Ice wine also known as Eiswein is wine produced from grapes left to freeze on the vines; when the grapes are pressed only the sweet juices that have not frozen are used in the wines. Ice wine should also have good acidity to prevent them being too sweet and to help them pair well with most puddings. Often made from white grapes like Chenin Blanc, Grüner Veltliner, Gewürztraminer and Riesling, increasingly ice wine is being produced from black grapes like Cabernet Franc, Merlot and even Austria’s Blauen Zweigelt which makes for a very elegant ice wine.
Ice wines are quite low in alcohol at about 10% ABV and go well with most desserts – but I would recommend white ice wine with fruit-based puddings and red ice wine with anything chocolate-based.
Some savoury dishes that will go well with ice wine include rich patés and blue cheeses but remember to pick an ice wine with good acidity – and be cautious if moving back onto dry wine.
Vins doux naturels or VDNs such as Banyuls, Rivesaltes and Rasteau are sweet Grenache-based fortified wines. Grenache’s high alcohol lends itself to fortified wines and they can be made from the black or white grapes. Like port, VDNs are fortified with spirit to stop fermentation before all the sugar has converted into alcohol. It’s less sweet than a dessert wine, lighter and less alcoholic than port at ABV of 15% to 18%.
VDNs from Grenache Blanc are similar to dessert wines in terms of flavours but are lighter in style and, like white ice wines, are well-suited to fruit-based desserts. VDNs from Grenache Noir are like a light version of ruby port combining fresh and fruity berry flavours with warm spices and chocolate. These spices complement Christmas pudding especially, mince pies, fruit cake and chocolate-based desserts like chocolate mousse, brownies and chocolate truffles but they go equally well with cheese including Stilton.
Some VDNs like Rivesaltes Ambré are made in an oxidised style and display more nutty, roasted & raisin flavours (think tawny port or Madeira in style). These also suit fruit cakes and nutty desserts.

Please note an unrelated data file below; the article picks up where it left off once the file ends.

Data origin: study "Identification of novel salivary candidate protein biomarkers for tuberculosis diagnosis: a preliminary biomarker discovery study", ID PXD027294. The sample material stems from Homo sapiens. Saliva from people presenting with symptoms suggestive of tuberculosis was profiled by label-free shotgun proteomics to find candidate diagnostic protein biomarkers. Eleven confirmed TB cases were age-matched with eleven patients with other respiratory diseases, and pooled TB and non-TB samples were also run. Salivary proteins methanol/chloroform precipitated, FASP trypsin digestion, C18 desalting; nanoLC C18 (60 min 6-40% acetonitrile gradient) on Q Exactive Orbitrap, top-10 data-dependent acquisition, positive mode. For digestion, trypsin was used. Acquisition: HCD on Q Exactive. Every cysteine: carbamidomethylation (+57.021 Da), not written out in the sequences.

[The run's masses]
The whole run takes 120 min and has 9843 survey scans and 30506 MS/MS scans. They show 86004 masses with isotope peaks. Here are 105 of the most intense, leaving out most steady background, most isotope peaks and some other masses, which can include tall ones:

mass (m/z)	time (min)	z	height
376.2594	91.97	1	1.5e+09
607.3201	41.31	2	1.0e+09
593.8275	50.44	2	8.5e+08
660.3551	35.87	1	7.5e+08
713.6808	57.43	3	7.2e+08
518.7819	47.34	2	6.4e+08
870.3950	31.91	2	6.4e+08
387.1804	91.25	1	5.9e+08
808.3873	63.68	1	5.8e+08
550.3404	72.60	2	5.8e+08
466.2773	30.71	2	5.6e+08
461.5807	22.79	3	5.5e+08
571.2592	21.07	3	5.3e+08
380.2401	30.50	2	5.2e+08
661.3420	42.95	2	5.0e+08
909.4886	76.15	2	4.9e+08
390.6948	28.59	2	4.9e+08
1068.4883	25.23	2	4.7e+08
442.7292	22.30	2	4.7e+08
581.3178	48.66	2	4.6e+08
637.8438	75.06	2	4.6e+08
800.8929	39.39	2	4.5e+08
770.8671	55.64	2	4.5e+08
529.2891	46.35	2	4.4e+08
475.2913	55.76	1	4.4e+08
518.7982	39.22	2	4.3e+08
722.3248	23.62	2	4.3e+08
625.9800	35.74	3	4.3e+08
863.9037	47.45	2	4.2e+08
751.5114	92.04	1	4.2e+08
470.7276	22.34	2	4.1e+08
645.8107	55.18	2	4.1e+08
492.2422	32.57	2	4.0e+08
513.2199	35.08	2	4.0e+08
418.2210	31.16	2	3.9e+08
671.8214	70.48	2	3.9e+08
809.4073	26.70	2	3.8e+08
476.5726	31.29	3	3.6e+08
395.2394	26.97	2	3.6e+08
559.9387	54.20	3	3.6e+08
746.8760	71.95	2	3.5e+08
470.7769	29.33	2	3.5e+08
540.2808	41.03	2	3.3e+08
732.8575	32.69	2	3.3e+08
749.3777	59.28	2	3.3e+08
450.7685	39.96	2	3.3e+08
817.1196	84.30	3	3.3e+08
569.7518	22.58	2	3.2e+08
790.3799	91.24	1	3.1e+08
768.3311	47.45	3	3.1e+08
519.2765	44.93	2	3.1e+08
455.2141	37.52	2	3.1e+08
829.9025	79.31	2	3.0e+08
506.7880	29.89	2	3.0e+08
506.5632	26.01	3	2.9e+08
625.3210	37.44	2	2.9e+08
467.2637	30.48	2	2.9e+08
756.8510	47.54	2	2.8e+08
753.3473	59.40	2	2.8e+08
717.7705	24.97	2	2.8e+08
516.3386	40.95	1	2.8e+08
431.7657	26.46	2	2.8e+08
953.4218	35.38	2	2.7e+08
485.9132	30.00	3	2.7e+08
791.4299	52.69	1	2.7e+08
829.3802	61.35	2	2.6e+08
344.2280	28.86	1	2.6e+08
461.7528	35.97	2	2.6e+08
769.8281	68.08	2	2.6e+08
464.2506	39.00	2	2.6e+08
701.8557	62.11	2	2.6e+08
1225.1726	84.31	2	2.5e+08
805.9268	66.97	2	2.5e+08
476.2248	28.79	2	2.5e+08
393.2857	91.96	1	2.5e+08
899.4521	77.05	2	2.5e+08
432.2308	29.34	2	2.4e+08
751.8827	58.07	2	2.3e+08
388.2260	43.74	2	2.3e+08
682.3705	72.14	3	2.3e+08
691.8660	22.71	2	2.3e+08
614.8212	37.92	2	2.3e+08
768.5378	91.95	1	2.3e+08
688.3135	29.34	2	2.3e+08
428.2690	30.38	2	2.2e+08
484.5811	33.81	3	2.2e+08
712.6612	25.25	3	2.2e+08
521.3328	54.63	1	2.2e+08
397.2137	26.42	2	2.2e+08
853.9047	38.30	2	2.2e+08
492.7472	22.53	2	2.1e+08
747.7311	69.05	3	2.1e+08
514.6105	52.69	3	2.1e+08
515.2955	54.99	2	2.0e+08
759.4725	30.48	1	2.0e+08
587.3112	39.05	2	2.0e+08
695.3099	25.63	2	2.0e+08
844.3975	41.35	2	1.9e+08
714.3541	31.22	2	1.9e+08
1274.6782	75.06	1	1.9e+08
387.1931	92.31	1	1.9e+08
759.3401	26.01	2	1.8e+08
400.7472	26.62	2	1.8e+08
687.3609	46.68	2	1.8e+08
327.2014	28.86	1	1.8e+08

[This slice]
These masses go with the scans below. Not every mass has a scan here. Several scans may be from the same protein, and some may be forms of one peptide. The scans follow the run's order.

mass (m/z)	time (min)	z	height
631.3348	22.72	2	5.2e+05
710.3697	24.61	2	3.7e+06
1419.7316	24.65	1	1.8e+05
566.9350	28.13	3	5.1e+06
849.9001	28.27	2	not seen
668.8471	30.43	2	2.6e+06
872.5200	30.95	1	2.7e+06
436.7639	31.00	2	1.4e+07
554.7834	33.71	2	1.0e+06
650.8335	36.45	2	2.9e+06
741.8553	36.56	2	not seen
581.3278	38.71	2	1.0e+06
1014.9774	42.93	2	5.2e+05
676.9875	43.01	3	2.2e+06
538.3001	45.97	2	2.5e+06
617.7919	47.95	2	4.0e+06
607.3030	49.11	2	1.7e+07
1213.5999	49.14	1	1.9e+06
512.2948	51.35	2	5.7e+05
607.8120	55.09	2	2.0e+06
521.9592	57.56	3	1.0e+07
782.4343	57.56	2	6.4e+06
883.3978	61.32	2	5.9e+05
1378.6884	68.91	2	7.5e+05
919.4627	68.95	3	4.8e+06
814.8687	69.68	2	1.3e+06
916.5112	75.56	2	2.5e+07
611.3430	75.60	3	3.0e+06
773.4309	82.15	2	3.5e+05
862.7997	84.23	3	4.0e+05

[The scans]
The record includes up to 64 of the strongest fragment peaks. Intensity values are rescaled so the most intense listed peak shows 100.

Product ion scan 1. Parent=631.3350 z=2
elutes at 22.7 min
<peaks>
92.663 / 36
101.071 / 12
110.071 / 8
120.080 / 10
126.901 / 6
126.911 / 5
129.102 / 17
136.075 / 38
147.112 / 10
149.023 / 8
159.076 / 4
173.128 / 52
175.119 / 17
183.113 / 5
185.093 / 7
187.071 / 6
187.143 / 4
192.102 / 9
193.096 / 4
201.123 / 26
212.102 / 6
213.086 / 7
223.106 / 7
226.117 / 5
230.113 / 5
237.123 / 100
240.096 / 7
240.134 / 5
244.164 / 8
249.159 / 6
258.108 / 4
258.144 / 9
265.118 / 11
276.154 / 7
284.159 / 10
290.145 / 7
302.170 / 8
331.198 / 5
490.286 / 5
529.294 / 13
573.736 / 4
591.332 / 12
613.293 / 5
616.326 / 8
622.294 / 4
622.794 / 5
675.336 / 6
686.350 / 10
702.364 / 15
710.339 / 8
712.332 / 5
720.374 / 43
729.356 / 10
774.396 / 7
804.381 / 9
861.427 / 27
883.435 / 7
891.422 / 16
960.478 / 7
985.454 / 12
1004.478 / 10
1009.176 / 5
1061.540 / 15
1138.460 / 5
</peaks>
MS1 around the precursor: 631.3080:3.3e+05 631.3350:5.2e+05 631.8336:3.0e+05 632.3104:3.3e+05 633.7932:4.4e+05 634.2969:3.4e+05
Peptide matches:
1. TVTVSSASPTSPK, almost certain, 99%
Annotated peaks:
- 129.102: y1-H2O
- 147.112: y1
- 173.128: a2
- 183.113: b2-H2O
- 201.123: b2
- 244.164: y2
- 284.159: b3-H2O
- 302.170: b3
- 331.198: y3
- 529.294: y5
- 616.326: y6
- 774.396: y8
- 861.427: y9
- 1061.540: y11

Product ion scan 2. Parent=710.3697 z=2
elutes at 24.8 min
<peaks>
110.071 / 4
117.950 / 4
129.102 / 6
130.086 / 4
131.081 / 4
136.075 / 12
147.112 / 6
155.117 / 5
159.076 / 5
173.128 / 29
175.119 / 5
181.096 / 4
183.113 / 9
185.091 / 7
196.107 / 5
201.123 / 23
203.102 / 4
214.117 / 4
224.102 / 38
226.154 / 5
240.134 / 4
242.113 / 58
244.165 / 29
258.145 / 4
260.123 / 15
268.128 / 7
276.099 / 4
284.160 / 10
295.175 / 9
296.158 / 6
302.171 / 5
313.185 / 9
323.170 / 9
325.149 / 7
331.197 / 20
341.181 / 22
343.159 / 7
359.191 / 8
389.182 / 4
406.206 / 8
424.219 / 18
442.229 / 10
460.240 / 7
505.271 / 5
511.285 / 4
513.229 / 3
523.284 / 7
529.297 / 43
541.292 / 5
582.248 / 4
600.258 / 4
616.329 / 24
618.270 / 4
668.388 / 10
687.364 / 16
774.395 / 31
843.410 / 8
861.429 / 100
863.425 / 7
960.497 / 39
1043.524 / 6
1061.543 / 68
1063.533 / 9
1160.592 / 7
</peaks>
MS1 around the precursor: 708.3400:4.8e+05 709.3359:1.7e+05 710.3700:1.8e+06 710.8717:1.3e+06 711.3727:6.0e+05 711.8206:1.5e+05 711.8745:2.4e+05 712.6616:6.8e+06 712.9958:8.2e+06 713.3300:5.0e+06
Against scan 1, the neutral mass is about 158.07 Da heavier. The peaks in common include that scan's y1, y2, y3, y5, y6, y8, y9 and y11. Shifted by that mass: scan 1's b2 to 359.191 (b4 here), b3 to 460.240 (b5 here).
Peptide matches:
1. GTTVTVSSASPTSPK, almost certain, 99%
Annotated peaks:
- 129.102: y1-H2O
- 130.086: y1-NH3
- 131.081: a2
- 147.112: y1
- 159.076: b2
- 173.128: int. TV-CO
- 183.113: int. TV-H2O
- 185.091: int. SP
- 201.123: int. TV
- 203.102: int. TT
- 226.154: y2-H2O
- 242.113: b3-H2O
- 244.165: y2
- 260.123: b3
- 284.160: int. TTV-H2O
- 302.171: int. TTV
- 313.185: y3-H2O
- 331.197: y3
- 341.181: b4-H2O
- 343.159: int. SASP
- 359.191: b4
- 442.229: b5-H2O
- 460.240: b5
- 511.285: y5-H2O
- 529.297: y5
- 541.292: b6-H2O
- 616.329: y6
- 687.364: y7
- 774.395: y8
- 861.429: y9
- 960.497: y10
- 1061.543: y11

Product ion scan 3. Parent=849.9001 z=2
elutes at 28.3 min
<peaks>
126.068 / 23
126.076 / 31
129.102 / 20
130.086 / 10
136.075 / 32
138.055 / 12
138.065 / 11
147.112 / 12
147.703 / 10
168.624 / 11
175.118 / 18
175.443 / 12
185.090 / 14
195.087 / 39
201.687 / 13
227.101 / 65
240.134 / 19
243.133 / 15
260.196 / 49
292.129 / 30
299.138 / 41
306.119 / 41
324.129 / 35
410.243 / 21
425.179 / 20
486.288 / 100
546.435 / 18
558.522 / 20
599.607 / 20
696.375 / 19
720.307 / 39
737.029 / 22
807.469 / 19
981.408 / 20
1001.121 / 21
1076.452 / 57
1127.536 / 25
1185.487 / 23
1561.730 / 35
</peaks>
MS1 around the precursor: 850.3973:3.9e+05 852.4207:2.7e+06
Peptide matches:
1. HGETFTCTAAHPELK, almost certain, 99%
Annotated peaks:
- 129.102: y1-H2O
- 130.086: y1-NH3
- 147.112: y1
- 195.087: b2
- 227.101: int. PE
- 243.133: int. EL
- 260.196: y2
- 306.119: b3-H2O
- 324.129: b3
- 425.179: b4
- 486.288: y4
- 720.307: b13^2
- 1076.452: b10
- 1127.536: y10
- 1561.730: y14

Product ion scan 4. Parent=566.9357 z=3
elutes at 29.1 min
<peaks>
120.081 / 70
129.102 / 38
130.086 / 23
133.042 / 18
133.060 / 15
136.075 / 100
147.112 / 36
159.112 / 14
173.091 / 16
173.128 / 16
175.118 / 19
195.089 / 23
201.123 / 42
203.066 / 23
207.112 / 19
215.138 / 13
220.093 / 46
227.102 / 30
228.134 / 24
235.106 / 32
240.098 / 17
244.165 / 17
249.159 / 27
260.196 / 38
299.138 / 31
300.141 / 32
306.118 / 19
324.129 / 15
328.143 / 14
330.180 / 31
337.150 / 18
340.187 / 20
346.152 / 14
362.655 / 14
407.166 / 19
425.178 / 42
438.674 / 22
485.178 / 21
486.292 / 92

Port is produced by adding grape-based alcohol to interrupt the fermentation process, effectively killing off the yeast in the grape juice so that it can no longer interact with the sugar to produce alcohol. This means that some unfermented sugar is retained in the wine making it a naturally sweet wine with an ABV of about 19% – 22%. the level of sweetness depending on how soon the fermentation is halted.
The warm fruity style of bottle-aged ruby ports matches well with chocolate desserts, chocolate & fruit desserts like Black Forest Gateau, and also with Christmas Pudding and similar dried fruit puddings. The acidity of the port helps to balance the richness of the mincemeat in mince pies.
The nutty flavours of tawny port that develop during its ageing in oak barrels also complement the rich fruit & nut flavours of Christmas pudding, fruit cakes including Christmas cake and mince pies. Tawny port can also be a great match for creamy desserts like trifle, crème brûlée and crème caramel, bread & butter pudding, sticky toffee pudding, ginger cake, mince pies, panettone and nutty.
Now, it may seem as if this next suggestion doesn’t really fit the rules as it is a much lighter option than typical dessert wines and it is slightly sparkling but it really does work with any dessert. The lightness, the bubbles and the mouth-watering acidity of Moscato d’Asti, cut through the richness of trifle, other creamy desserts and rich chocolate puddings. The high acidity and fruity style of the wine also make it a great pairing for lemon-based desserts, the crisp wine making the food seem softer and less tart. And it’s lovely to have a sip of Moscato d’Asti whilst eating a slice of birthday cake and especially almond cake.
Moscato d’Asti might not be something that you have ever considered before but, trust me, its light body and gentle spritz make it a really refreshing drink to have with desserts despite it being as sweet as port.
And on the subject of sparkling wines…
I know Prosecco doesn’t fit the classic definition of sweet wine (most of it is medium dry even if labelled Extra Dry but the acidity and bubbles can make the wine seem drier) but it’s almost Christmas at the time of writing and Prosecco is the classic partner for the Italian Christmas speciality, Panettone. However I know some Italians who swear by the afore-mentioned Moscato because its slight sweetness is the perfect match with the not-too-sweet panettone.
There are of course other sweet wines which have not been mentioned but whichever sweet wine you choose to drink with dessert, enjoy!